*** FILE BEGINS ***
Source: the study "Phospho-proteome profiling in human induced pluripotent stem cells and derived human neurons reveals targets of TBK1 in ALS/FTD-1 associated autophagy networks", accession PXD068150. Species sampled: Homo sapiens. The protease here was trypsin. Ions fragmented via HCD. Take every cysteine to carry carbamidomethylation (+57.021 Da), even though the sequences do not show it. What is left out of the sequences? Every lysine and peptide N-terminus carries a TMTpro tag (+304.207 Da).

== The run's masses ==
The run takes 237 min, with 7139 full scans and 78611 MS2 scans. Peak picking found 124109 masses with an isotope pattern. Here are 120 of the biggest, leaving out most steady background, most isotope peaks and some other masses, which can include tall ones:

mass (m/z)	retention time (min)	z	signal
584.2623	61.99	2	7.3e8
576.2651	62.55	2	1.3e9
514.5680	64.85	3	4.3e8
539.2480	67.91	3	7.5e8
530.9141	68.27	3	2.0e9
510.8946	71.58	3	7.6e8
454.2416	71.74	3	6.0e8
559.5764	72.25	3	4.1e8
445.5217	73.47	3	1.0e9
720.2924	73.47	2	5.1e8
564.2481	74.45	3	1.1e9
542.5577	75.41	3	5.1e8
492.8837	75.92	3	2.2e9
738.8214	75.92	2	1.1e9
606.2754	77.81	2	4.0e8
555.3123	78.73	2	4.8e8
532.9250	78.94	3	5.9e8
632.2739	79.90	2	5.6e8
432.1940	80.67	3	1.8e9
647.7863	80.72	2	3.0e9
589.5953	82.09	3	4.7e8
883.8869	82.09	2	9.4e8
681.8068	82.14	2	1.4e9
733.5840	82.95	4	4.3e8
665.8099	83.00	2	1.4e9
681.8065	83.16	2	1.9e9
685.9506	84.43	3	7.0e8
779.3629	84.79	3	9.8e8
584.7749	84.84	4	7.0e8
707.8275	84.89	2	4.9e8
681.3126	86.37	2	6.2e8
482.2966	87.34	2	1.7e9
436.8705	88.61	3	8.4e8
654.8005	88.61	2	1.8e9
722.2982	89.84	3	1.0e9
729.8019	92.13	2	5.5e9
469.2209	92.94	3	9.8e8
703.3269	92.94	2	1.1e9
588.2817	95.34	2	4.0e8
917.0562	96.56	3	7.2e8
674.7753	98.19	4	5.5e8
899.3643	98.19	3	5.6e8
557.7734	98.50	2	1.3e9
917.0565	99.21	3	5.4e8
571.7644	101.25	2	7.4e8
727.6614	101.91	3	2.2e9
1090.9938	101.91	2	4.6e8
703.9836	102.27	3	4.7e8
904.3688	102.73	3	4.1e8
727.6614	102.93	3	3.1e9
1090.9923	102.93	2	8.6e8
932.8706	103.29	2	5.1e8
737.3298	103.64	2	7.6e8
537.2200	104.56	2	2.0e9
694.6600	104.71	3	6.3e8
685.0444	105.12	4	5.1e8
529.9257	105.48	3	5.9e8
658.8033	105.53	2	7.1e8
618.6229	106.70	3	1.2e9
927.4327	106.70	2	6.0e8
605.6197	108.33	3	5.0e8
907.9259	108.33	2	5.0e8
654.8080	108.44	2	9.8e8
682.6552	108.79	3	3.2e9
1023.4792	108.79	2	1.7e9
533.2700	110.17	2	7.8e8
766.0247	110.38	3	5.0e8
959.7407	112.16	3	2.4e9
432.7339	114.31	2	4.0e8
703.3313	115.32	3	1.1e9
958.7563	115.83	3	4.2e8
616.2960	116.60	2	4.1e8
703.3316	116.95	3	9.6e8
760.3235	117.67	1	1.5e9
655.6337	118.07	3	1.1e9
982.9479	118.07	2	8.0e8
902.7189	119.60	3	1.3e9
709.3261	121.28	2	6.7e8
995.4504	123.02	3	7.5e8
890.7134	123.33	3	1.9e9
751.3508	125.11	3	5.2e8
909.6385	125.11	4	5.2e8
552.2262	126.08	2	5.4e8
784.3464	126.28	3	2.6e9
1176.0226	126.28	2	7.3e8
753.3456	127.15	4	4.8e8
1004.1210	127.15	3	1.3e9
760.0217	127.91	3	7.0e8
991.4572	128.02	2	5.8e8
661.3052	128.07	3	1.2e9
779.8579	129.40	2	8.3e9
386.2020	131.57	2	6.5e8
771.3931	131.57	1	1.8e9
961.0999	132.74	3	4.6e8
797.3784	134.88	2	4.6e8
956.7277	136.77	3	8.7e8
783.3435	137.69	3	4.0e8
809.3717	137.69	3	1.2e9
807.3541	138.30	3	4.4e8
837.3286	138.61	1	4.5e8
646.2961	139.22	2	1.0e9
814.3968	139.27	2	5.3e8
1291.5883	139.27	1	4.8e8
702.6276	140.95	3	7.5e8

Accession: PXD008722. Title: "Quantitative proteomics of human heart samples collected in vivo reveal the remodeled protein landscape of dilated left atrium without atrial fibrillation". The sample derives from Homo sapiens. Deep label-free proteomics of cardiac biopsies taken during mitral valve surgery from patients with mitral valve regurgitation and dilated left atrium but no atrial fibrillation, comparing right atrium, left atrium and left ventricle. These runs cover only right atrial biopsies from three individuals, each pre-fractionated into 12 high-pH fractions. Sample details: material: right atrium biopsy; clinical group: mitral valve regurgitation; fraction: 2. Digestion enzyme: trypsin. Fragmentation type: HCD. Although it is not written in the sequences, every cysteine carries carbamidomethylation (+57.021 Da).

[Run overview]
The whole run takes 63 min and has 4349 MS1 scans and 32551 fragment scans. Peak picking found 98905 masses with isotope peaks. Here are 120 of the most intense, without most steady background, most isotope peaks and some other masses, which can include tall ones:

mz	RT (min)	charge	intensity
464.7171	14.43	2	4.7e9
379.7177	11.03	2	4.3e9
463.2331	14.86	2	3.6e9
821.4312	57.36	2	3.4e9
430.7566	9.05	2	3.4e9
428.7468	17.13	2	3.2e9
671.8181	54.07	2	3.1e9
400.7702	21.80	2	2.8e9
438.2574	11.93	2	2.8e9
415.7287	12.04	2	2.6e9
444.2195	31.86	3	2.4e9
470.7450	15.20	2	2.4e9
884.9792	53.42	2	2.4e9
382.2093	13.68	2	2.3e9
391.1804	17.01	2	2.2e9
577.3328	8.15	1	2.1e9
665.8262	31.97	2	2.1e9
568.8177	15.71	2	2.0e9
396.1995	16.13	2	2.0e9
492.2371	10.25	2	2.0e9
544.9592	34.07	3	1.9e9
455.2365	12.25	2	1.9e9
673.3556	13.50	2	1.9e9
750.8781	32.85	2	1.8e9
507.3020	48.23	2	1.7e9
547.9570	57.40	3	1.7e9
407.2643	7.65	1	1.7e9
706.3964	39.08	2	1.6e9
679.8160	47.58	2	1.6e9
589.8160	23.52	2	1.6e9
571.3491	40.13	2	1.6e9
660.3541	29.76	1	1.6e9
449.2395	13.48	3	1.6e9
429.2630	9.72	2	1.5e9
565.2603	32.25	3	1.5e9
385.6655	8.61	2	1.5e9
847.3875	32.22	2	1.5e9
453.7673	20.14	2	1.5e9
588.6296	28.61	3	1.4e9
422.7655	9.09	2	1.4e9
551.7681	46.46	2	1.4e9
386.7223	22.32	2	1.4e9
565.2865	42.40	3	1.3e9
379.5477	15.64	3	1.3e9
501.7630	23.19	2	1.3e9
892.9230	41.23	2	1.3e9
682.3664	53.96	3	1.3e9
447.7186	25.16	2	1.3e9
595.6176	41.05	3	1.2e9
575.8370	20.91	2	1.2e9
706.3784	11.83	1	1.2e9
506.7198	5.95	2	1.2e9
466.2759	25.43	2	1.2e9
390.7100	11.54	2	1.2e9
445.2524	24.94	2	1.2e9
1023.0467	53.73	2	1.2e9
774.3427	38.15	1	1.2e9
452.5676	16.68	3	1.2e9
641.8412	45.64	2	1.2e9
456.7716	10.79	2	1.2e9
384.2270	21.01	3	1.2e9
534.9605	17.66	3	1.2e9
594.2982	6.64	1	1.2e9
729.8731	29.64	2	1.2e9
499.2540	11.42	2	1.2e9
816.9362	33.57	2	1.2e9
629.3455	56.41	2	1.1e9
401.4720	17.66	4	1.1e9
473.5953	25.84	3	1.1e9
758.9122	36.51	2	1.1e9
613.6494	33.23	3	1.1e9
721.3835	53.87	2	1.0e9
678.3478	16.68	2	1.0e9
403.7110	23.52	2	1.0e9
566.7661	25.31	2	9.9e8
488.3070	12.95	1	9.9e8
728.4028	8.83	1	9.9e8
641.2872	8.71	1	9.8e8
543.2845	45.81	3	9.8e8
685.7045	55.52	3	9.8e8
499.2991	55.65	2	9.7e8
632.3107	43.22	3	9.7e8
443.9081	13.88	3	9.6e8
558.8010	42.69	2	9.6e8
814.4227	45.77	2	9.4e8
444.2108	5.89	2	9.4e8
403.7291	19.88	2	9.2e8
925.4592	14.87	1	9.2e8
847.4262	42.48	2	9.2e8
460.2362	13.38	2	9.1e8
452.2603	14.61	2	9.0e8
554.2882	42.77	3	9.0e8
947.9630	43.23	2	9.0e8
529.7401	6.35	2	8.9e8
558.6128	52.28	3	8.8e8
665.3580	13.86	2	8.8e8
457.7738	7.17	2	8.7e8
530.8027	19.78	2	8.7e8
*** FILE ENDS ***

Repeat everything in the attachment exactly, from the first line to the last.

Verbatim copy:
Source: the study "Phospho-proteome profiling in human induced pluripotent stem cells and derived human neurons reveals targets of TBK1 in ALS/FTD-1 associated autophagy networks", accession PXD068150. Species sampled: Homo sapiens. The protease here was trypsin. Ions fragmented via HCD. Take every cysteine to carry carbamidomethylation (+57.021 Da), even though the sequences do not show it. What is left out of the sequences? Every lysine and peptide N-terminus carries a TMTpro tag (+304.207 Da).

== The run's masses ==
The run takes 237 min, with 7139 full scans and 78611 MS2 scans. Peak picking found 124109 masses with an isotope pattern. Here are 120 of the biggest, leaving out most steady background, most isotope peaks and some other masses, which can include tall ones:

mass (m/z)	retention time (min)	z	signal
584.2623	61.99	2	7.3e8
576.2651	62.55	2	1.3e9
514.5680	64.85	3	4.3e8
539.2480	67.91	3	7.5e8
530.9141	68.27	3	2.0e9
510.8946	71.58	3	7.6e8
454.2416	71.74	3	6.0e8
559.5764	72.25	3	4.1e8
445.5217	73.47	3	1.0e9
720.2924	73.47	2	5.1e8
564.2481	74.45	3	1.1e9
542.5577	75.41	3	5.1e8
492.8837	75.92	3	2.2e9
738.8214	75.92	2	1.1e9
606.2754	77.81	2	4.0e8
555.3123	78.73	2	4.8e8
532.9250	78.94	3	5.9e8
632.2739	79.90	2	5.6e8
432.1940	80.67	3	1.8e9
647.7863	80.72	2	3.0e9
589.5953	82.09	3	4.7e8
883.8869	82.09	2	9.4e8
681.8068	82.14	2	1.4e9
733.5840	82.95	4	4.3e8
665.8099	83.00	2	1.4e9
681.8065	83.16	2	1.9e9
685.9506	84.43	3	7.0e8
779.3629	84.79	3	9.8e8
584.7749	84.84	4	7.0e8
707.8275	84.89	2	4.9e8
681.3126	86.37	2	6.2e8
482.2966	87.34	2	1.7e9
436.8705	88.61	3	8.4e8
654.8005	88.61	2	1.8e9
722.2982	89.84	3	1.0e9
729.8019	92.13	2	5.5e9
469.2209	92.94	3	9.8e8
703.3269	92.94	2	1.1e9
588.2817	95.34	2	4.0e8
917.0562	96.56	3	7.2e8
674.7753	98.19	4	5.5e8
899.3643	98.19	3	5.6e8
557.7734	98.50	2	1.3e9
917.0565	99.21	3	5.4e8
571.7644	101.25	2	7.4e8
727.6614	101.91	3	2.2e9
1090.9938	101.91	2	4.6e8
703.9836	102.27	3	4.7e8
904.3688	102.73	3	4.1e8
727.6614	102.93	3	3.1e9
1090.9923	102.93	2	8.6e8
932.8706	103.29	2	5.1e8
737.3298	103.64	2	7.6e8
537.2200	104.56	2	2.0e9
694.6600	104.71	3	6.3e8
685.0444	105.12	4	5.1e8
529.9257	105.48	3	5.9e8
658.8033	105.53	2	7.1e8
618.6229	106.70	3	1.2e9
927.4327	106.70	2	6.0e8
605.6197	108.33	3	5.0e8
907.9259	108.33	2	5.0e8
654.8080	108.44	2	9.8e8
682.6552	108.79	3	3.2e9
1023.4792	108.79	2	1.7e9
533.2700	110.17	2	7.8e8
766.0247	110.38	3	5.0e8
959.7407	112.16	3	2.4e9
432.7339	114.31	2	4.0e8
703.3313	115.32	3	1.1e9
958.7563	115.83	3	4.2e8
616.2960	116.60	2	4.1e8
703.3316	116.95	3	9.6e8
760.3235	117.67	1	1.5e9
655.6337	118.07	3	1.1e9
982.9479	118.07	2	8.0e8
902.7189	119.60	3	1.3e9
709.3261	121.28	2	6.7e8
995.4504	123.02	3	7.5e8
890.7134	123.33	3	1.9e9
751.3508	125.11	3	5.2e8
909.6385	125.11	4	5.2e8
552.2262	126.08	2	5.4e8
784.3464	126.28	3	2.6e9
1176.0226	126.28	2	7.3e8
753.3456	127.15	4	4.8e8
1004.1210	127.15	3	1.3e9
760.0217	127.91	3	7.0e8
991.4572	128.02	2	5.8e8
661.3052	128.07	3	1.2e9
779.8579	129.40	2	8.3e9
386.2020	131.57	2	6.5e8
771.3931	131.57	1	1.8e9
961.0999	132.74	3	4.6e8
797.3784	134.88	2	4.6e8
956.7277	136.77	3	8.7e8
783.3435	137.69	3	4.0e8
809.3717	137.69	3	1.2e9
807.3541	138.30	3	4.4e8
837.3286	138.61	1	4.5e8
646.2961	139.22	2	1.0e9
814.3968	139.27	2	5.3e8
1291.5883	139.27	1	4.8e8
702.6276	140.95	3	7.5e8

Accession: PXD008722. Title: "Quantitative proteomics of human heart samples collected in vivo reveal the remodeled protein landscape of dilated left atrium without atrial fibrillation". The sample derives from Homo sapiens. Deep label-free proteomics of cardiac biopsies taken during mitral valve surgery from patients with mitral valve regurgitation and dilated left atrium but no atrial fibrillation, comparing right atrium, left atrium and left ventricle. These runs cover only right atrial biopsies from three individuals, each pre-fractionated into 12 high-pH fractions. Sample details: material: right atrium biopsy; clinical group: mitral valve regurgitation; fraction: 2. Digestion enzyme: trypsin. Fragmentation type: HCD. Although it is not written in the sequences, every cysteine carries carbamidomethylation (+57.021 Da).

[Run overview]
The whole run takes 63 min and has 4349 MS1 scans and 32551 fragment scans. Peak picking found 98905 masses with isotope peaks. Here are 120 of the most intense, without most steady background, most isotope peaks and some other masses, which can include tall ones:

mz	RT (min)	charge	intensity
464.7171	14.43	2	4.7e9
379.7177	11.03	2	4.3e9
463.2331	14.86	2	3.6e9
821.4312	57.36	2	3.4e9
430.7566	9.05	2	3.4e9
428.7468	17.13	2	3.2e9
671.8181	54.07	2	3.1e9
400.7702	21.80	2	2.8e9
438.2574	11.93	2	2.8e9
415.7287	12.04	2	2.6e9
444.2195	31.86	3	2.4e9
470.7450	15.20	2	2.4e9
884.9792	53.42	2	2.4e9
382.2093	13.68	2	2.3e9
391.1804	17.01	2	2.2e9
577.3328	8.15	1	2.1e9
665.8262	31.97	2	2.1e9
568.8177	15.71	2	2.0e9
396.1995	16.13	2	2.0e9
492.2371	10.25	2	2.0e9
544.9592	34.07	3	1.9e9
455.2365	12.25	2	1.9e9
673.3556	13.50	2	1.9e9
750.8781	32.85	2	1.8e9
507.3020	48.23	2	1.7e9
547.9570	57.40	3	1.7e9
407.2643	7.65	1	1.7e9
706.3964	39.08	2	1.6e9
679.8160	47.58	2	1.6e9
589.8160	23.52	2	1.6e9
571.3491	40.13	2	1.6e9
660.3541	29.76	1	1.6e9
449.2395	13.48	3	1.6e9
429.2630	9.72	2	1.5e9
565.2603	32.25	3	1.5e9
385.6655	8.61	2	1.5e9
847.3875	32.22	2	1.5e9
453.7673	20.14	2	1.5e9
588.6296	28.61	3	1.4e9
422.7655	9.09	2	1.4e9
551.7681	46.46	2	1.4e9
386.7223	22.32	2	1.4e9
565.2865	42.40	3	1.3e9
379.5477	15.64	3	1.3e9
501.7630	23.19	2	1.3e9
892.9230	41.23	2	1.3e9
682.3664	53.96	3	1.3e9
447.7186	25.16	2	1.3e9
595.6176	41.05	3	1.2e9
575.8370	20.91	2	1.2e9
706.3784	11.83	1	1.2e9
506.7198	5.95	2	1.2e9
466.2759	25.43	2	1.2e9
390.7100	11.54	2	1.2e9
445.2524	24.94	2	1.2e9
1023.0467	53.73	2	1.2e9
774.3427	38.15	1	1.2e9
452.5676	16.68	3	1.2e9
641.8412	45.64	2	1.2e9
456.7716	10.79	2	1.2e9
384.2270	21.01	3	1.2e9
534.9605	17.66	3	1.2e9
594.2982	6.64	1	1.2e9
729.8731	29.64	2	1.2e9
499.2540	11.42	2	1.2e9
816.9362	33.57	2	1.2e9
629.3455	56.41	2	1.1e9
401.4720	17.66	4	1.1e9
473.5953	25.84	3	1.1e9
758.9122	36.51	2	1.1e9
613.6494	33.23	3	1.1e9
721.3835	53.87	2	1.0e9
678.3478	16.68	2	1.0e9
403.7110	23.52	2	1.0e9
566.7661	25.31	2	9.9e8
488.3070	12.95	1	9.9e8
728.4028	8.83	1	9.9e8
641.2872	8.71	1	9.8e8
543.2845	45.81	3	9.8e8
685.7045	55.52	3	9.8e8
499.2991	55.65	2	9.7e8
632.3107	43.22	3	9.7e8
443.9081	13.88	3	9.6e8
558.8010	42.69	2	9.6e8
814.4227	45.77	2	9.4e8
444.2108	5.89	2	9.4e8
403.7291	19.88	2	9.2e8
925.4592	14.87	1	9.2e8
847.4262	42.48	2	9.2e8
460.2362	13.38	2	9.1e8
452.2603	14.61	2	9.0e8
554.2882	42.77	3	9.0e8
947.9630	43.23	2	9.0e8
529.7401	6.35	2	8.9e8
558.6128	52.28	3	8.8e8
665.3580	13.86	2	8.8e8
457.7738	7.17	2	8.7e8
530.8027	19.78	2	8.7e8